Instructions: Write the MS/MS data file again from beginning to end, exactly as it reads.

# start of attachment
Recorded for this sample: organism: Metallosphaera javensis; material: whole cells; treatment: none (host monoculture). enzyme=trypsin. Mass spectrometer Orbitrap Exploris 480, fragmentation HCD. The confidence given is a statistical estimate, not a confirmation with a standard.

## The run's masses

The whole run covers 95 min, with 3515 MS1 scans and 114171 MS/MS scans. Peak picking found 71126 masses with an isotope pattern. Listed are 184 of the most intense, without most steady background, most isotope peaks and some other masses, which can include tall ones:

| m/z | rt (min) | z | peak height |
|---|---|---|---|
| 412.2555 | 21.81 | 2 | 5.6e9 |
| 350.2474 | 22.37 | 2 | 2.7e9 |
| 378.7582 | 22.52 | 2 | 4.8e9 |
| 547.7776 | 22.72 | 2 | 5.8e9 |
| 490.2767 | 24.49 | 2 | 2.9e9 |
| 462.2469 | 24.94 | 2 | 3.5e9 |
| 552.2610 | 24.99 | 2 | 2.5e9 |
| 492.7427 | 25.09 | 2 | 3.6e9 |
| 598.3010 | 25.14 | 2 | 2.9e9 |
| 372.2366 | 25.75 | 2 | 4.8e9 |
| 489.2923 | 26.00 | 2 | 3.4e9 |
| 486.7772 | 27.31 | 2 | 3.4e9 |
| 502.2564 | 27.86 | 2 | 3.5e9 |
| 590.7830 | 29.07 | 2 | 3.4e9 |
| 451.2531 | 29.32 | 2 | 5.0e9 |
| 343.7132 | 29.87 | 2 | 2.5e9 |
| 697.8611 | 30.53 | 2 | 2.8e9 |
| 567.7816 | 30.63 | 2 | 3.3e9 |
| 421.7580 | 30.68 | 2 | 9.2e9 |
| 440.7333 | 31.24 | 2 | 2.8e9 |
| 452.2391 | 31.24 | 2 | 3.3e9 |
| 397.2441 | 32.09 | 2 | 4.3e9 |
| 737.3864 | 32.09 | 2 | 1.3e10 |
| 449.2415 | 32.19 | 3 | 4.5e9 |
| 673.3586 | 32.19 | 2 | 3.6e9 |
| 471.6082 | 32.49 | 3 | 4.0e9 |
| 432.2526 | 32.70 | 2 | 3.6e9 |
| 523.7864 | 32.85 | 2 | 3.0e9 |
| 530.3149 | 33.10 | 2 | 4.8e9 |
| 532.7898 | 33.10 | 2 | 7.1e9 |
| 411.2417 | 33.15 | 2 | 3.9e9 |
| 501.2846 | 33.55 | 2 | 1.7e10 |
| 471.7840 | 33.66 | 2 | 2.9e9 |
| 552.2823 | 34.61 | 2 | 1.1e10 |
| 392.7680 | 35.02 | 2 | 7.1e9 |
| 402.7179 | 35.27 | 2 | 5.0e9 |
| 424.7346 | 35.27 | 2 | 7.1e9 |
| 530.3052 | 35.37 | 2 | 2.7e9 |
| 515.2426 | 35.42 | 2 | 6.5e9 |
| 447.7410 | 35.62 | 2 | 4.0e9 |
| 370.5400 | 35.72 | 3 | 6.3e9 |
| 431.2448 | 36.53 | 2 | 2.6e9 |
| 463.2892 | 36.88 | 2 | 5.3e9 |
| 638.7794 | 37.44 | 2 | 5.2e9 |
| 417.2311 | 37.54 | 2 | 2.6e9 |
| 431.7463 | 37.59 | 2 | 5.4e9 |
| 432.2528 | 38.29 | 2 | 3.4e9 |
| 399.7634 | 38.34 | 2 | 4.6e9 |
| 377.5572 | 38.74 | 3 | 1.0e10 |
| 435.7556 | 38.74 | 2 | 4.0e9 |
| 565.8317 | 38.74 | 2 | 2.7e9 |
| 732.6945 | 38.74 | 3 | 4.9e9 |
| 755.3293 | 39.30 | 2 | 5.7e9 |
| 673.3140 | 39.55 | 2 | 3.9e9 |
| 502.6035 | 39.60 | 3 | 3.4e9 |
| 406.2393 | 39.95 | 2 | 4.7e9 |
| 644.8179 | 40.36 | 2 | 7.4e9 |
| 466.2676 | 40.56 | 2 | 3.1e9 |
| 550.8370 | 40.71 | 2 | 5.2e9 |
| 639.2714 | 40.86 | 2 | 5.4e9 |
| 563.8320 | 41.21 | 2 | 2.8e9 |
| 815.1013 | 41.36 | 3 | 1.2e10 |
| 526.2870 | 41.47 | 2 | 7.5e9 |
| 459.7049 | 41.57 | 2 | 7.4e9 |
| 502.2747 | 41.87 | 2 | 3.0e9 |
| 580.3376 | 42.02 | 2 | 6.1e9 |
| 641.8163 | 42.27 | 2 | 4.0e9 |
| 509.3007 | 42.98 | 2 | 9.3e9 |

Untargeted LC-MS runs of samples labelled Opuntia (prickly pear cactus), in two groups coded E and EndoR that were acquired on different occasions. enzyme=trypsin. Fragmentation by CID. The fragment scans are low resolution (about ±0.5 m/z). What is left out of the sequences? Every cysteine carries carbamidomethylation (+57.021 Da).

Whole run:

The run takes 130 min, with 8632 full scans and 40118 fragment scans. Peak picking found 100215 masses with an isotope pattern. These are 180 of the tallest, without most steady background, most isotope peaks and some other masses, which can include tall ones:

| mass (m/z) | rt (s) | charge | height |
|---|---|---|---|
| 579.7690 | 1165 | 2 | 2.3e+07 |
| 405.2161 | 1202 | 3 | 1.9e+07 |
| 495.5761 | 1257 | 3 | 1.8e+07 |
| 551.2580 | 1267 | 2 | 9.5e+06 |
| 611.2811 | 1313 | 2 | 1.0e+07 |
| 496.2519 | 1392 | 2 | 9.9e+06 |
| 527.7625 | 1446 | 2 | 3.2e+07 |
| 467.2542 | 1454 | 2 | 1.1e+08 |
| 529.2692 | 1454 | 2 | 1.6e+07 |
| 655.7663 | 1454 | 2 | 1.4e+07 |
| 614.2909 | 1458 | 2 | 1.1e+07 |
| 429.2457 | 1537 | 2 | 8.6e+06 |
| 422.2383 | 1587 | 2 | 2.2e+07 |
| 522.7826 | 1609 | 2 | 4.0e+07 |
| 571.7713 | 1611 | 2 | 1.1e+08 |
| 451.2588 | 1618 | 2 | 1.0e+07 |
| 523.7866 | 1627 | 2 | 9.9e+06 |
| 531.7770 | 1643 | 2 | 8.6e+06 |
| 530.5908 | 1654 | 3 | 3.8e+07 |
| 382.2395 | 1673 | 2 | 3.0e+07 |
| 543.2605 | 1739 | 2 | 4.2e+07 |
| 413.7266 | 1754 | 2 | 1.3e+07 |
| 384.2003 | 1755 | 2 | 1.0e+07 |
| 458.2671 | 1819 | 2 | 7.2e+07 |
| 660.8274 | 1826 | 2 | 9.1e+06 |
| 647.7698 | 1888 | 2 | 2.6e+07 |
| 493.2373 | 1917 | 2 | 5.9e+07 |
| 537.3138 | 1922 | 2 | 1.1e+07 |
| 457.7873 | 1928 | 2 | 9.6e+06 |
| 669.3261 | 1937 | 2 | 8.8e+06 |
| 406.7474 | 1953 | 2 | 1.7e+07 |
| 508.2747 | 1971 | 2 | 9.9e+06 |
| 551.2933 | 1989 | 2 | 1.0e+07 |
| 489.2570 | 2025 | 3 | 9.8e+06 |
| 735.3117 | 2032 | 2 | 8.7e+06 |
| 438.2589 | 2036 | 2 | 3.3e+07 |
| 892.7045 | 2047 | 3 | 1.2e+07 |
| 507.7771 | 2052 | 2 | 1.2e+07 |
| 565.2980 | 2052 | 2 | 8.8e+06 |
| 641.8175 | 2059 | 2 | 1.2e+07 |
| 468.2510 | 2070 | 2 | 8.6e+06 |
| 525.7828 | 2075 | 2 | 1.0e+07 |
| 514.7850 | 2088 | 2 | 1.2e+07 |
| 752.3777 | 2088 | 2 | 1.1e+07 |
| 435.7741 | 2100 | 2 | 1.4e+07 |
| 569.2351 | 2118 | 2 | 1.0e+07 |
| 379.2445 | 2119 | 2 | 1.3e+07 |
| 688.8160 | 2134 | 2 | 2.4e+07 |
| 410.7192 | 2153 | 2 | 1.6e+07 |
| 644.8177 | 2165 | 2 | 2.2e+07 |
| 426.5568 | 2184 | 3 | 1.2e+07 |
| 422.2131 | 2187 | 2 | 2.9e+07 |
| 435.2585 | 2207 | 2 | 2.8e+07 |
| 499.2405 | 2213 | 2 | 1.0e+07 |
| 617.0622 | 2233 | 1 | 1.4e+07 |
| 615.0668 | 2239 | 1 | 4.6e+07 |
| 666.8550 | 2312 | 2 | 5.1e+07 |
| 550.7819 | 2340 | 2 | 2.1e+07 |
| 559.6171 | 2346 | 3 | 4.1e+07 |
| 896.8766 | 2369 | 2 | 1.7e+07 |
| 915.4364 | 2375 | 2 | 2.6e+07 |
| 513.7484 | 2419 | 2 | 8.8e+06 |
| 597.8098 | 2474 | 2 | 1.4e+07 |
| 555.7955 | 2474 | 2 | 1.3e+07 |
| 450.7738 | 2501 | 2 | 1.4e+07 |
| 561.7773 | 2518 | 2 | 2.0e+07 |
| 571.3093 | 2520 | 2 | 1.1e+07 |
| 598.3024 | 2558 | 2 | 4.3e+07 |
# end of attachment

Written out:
Recorded for this sample: organism: Metallosphaera javensis; material: whole cells; treatment: none (host monoculture). enzyme=trypsin. Mass spectrometer Orbitrap Exploris 480, fragmentation HCD. The confidence given is a statistical estimate, not a confirmation with a standard.

## The run's masses

The whole run covers 95 min, with 3515 MS1 scans and 114171 MS/MS scans. Peak picking found 71126 masses with an isotope pattern. Listed are 184 of the most intense, without most steady background, most isotope peaks and some other masses, which can include tall ones:

| m/z | rt (min) | z | peak height |
|---|---|---|---|
| 412.2555 | 21.81 | 2 | 5.6e9 |
| 350.2474 | 22.37 | 2 | 2.7e9 |
| 378.7582 | 22.52 | 2 | 4.8e9 |
| 547.7776 | 22.72 | 2 | 5.8e9 |
| 490.2767 | 24.49 | 2 | 2.9e9 |
| 462.2469 | 24.94 | 2 | 3.5e9 |
| 552.2610 | 24.99 | 2 | 2.5e9 |
| 492.7427 | 25.09 | 2 | 3.6e9 |
| 598.3010 | 25.14 | 2 | 2.9e9 |
| 372.2366 | 25.75 | 2 | 4.8e9 |
| 489.2923 | 26.00 | 2 | 3.4e9 |
| 486.7772 | 27.31 | 2 | 3.4e9 |
| 502.2564 | 27.86 | 2 | 3.5e9 |
| 590.7830 | 29.07 | 2 | 3.4e9 |
| 451.2531 | 29.32 | 2 | 5.0e9 |
| 343.7132 | 29.87 | 2 | 2.5e9 |
| 697.8611 | 30.53 | 2 | 2.8e9 |
| 567.7816 | 30.63 | 2 | 3.3e9 |
| 421.7580 | 30.68 | 2 | 9.2e9 |
| 440.7333 | 31.24 | 2 | 2.8e9 |
| 452.2391 | 31.24 | 2 | 3.3e9 |
| 397.2441 | 32.09 | 2 | 4.3e9 |
| 737.3864 | 32.09 | 2 | 1.3e10 |
| 449.2415 | 32.19 | 3 | 4.5e9 |
| 673.3586 | 32.19 | 2 | 3.6e9 |
| 471.6082 | 32.49 | 3 | 4.0e9 |
| 432.2526 | 32.70 | 2 | 3.6e9 |
| 523.7864 | 32.85 | 2 | 3.0e9 |
| 530.3149 | 33.10 | 2 | 4.8e9 |
| 532.7898 | 33.10 | 2 | 7.1e9 |
| 411.2417 | 33.15 | 2 | 3.9e9 |
| 501.2846 | 33.55 | 2 | 1.7e10 |
| 471.7840 | 33.66 | 2 | 2.9e9 |
| 552.2823 | 34.61 | 2 | 1.1e10 |
| 392.7680 | 35.02 | 2 | 7.1e9 |
| 402.7179 | 35.27 | 2 | 5.0e9 |
| 424.7346 | 35.27 | 2 | 7.1e9 |
| 530.3052 | 35.37 | 2 | 2.7e9 |
| 515.2426 | 35.42 | 2 | 6.5e9 |
| 447.7410 | 35.62 | 2 | 4.0e9 |
| 370.5400 | 35.72 | 3 | 6.3e9 |
| 431.2448 | 36.53 | 2 | 2.6e9 |
| 463.2892 | 36.88 | 2 | 5.3e9 |
| 638.7794 | 37.44 | 2 | 5.2e9 |
| 417.2311 | 37.54 | 2 | 2.6e9 |
| 431.7463 | 37.59 | 2 | 5.4e9 |
| 432.2528 | 38.29 | 2 | 3.4e9 |
| 399.7634 | 38.34 | 2 | 4.6e9 |
| 377.5572 | 38.74 | 3 | 1.0e10 |
| 435.7556 | 38.74 | 2 | 4.0e9 |
| 565.8317 | 38.74 | 2 | 2.7e9 |
| 732.6945 | 38.74 | 3 | 4.9e9 |
| 755.3293 | 39.30 | 2 | 5.7e9 |
| 673.3140 | 39.55 | 2 | 3.9e9 |
| 502.6035 | 39.60 | 3 | 3.4e9 |
| 406.2393 | 39.95 | 2 | 4.7e9 |
| 644.8179 | 40.36 | 2 | 7.4e9 |
| 466.2676 | 40.56 | 2 | 3.1e9 |
| 550.8370 | 40.71 | 2 | 5.2e9 |
| 639.2714 | 40.86 | 2 | 5.4e9 |
| 563.8320 | 41.21 | 2 | 2.8e9 |
| 815.1013 | 41.36 | 3 | 1.2e10 |
| 526.2870 | 41.47 | 2 | 7.5e9 |
| 459.7049 | 41.57 | 2 | 7.4e9 |
| 502.2747 | 41.87 | 2 | 3.0e9 |
| 580.3376 | 42.02 | 2 | 6.1e9 |
| 641.8163 | 42.27 | 2 | 4.0e9 |
| 509.3007 | 42.98 | 2 | 9.3e9 |

Untargeted LC-MS runs of samples labelled Opuntia (prickly pear cactus), in two groups coded E and EndoR that were acquired on different occasions. enzyme=trypsin. Fragmentation by CID. The fragment scans are low resolution (about ±0.5 m/z). What is left out of the sequences? Every cysteine carries carbamidomethylation (+57.021 Da).

Whole run:

The run takes 130 min, with 8632 full scans and 40118 fragment scans. Peak picking found 100215 masses with an isotope pattern. These are 180 of the tallest, without most steady background, most isotope peaks and some other masses, which can include tall ones:

| mass (m/z) | rt (s) | charge | height |
|---|---|---|---|
| 579.7690 | 1165 | 2 | 2.3e+07 |
| 405.2161 | 1202 | 3 | 1.9e+07 |
| 495.5761 | 1257 | 3 | 1.8e+07 |
| 551.2580 | 1267 | 2 | 9.5e+06 |
| 611.2811 | 1313 | 2 | 1.0e+07 |
| 496.2519 | 1392 | 2 | 9.9e+06 |
| 527.7625 | 1446 | 2 | 3.2e+07 |
| 467.2542 | 1454 | 2 | 1.1e+08 |
| 529.2692 | 1454 | 2 | 1.6e+07 |
| 655.7663 | 1454 | 2 | 1.4e+07 |
| 614.2909 | 1458 | 2 | 1.1e+07 |
| 429.2457 | 1537 | 2 | 8.6e+06 |
| 422.2383 | 1587 | 2 | 2.2e+07 |
| 522.7826 | 1609 | 2 | 4.0e+07 |
| 571.7713 | 1611 | 2 | 1.1e+08 |
| 451.2588 | 1618 | 2 | 1.0e+07 |
| 523.7866 | 1627 | 2 | 9.9e+06 |
| 531.7770 | 1643 | 2 | 8.6e+06 |
| 530.5908 | 1654 | 3 | 3.8e+07 |
| 382.2395 | 1673 | 2 | 3.0e+07 |
| 543.2605 | 1739 | 2 | 4.2e+07 |
| 413.7266 | 1754 | 2 | 1.3e+07 |
| 384.2003 | 1755 | 2 | 1.0e+07 |
| 458.2671 | 1819 | 2 | 7.2e+07 |
| 660.8274 | 1826 | 2 | 9.1e+06 |
| 647.7698 | 1888 | 2 | 2.6e+07 |
| 493.2373 | 1917 | 2 | 5.9e+07 |
| 537.3138 | 1922 | 2 | 1.1e+07 |
| 457.7873 | 1928 | 2 | 9.6e+06 |
| 669.3261 | 1937 | 2 | 8.8e+06 |
| 406.7474 | 1953 | 2 | 1.7e+07 |
| 508.2747 | 1971 | 2 | 9.9e+06 |
| 551.2933 | 1989 | 2 | 1.0e+07 |
| 489.2570 | 2025 | 3 | 9.8e+06 |
| 735.3117 | 2032 | 2 | 8.7e+06 |
| 438.2589 | 2036 | 2 | 3.3e+07 |
| 892.7045 | 2047 | 3 | 1.2e+07 |
| 507.7771 | 2052 | 2 | 1.2e+07 |
| 565.2980 | 2052 | 2 | 8.8e+06 |
| 641.8175 | 2059 | 2 | 1.2e+07 |
| 468.2510 | 2070 | 2 | 8.6e+06 |
| 525.7828 | 2075 | 2 | 1.0e+07 |
| 514.7850 | 2088 | 2 | 1.2e+07 |
| 752.3777 | 2088 | 2 | 1.1e+07 |
| 435.7741 | 2100 | 2 | 1.4e+07 |
| 569.2351 | 2118 | 2 | 1.0e+07 |
| 379.2445 | 2119 | 2 | 1.3e+07 |
| 688.8160 | 2134 | 2 | 2.4e+07 |
| 410.7192 | 2153 | 2 | 1.6e+07 |
| 644.8177 | 2165 | 2 | 2.2e+07 |
| 426.5568 | 2184 | 3 | 1.2e+07 |
| 422.2131 | 2187 | 2 | 2.9e+07 |
| 435.2585 | 2207 | 2 | 2.8e+07 |
| 499.2405 | 2213 | 2 | 1.0e+07 |
| 617.0622 | 2233 | 1 | 1.4e+07 |
| 615.0668 | 2239 | 1 | 4.6e+07 |
| 666.8550 | 2312 | 2 | 5.1e+07 |
| 550.7819 | 2340 | 2 | 2.1e+07 |
| 559.6171 | 2346 | 3 | 4.1e+07 |
| 896.8766 | 2369 | 2 | 1.7e+07 |
| 915.4364 | 2375 | 2 | 2.6e+07 |
| 513.7484 | 2419 | 2 | 8.8e+06 |
| 597.8098 | 2474 | 2 | 1.4e+07 |
| 555.7955 | 2474 | 2 | 1.3e+07 |
| 450.7738 | 2501 | 2 | 1.4e+07 |
| 561.7773 | 2518 | 2 | 2.0e+07 |
| 571.3093 | 2520 | 2 | 1.1e+07 |
| 598.3024 | 2558 | 2 | 4.3e+07 |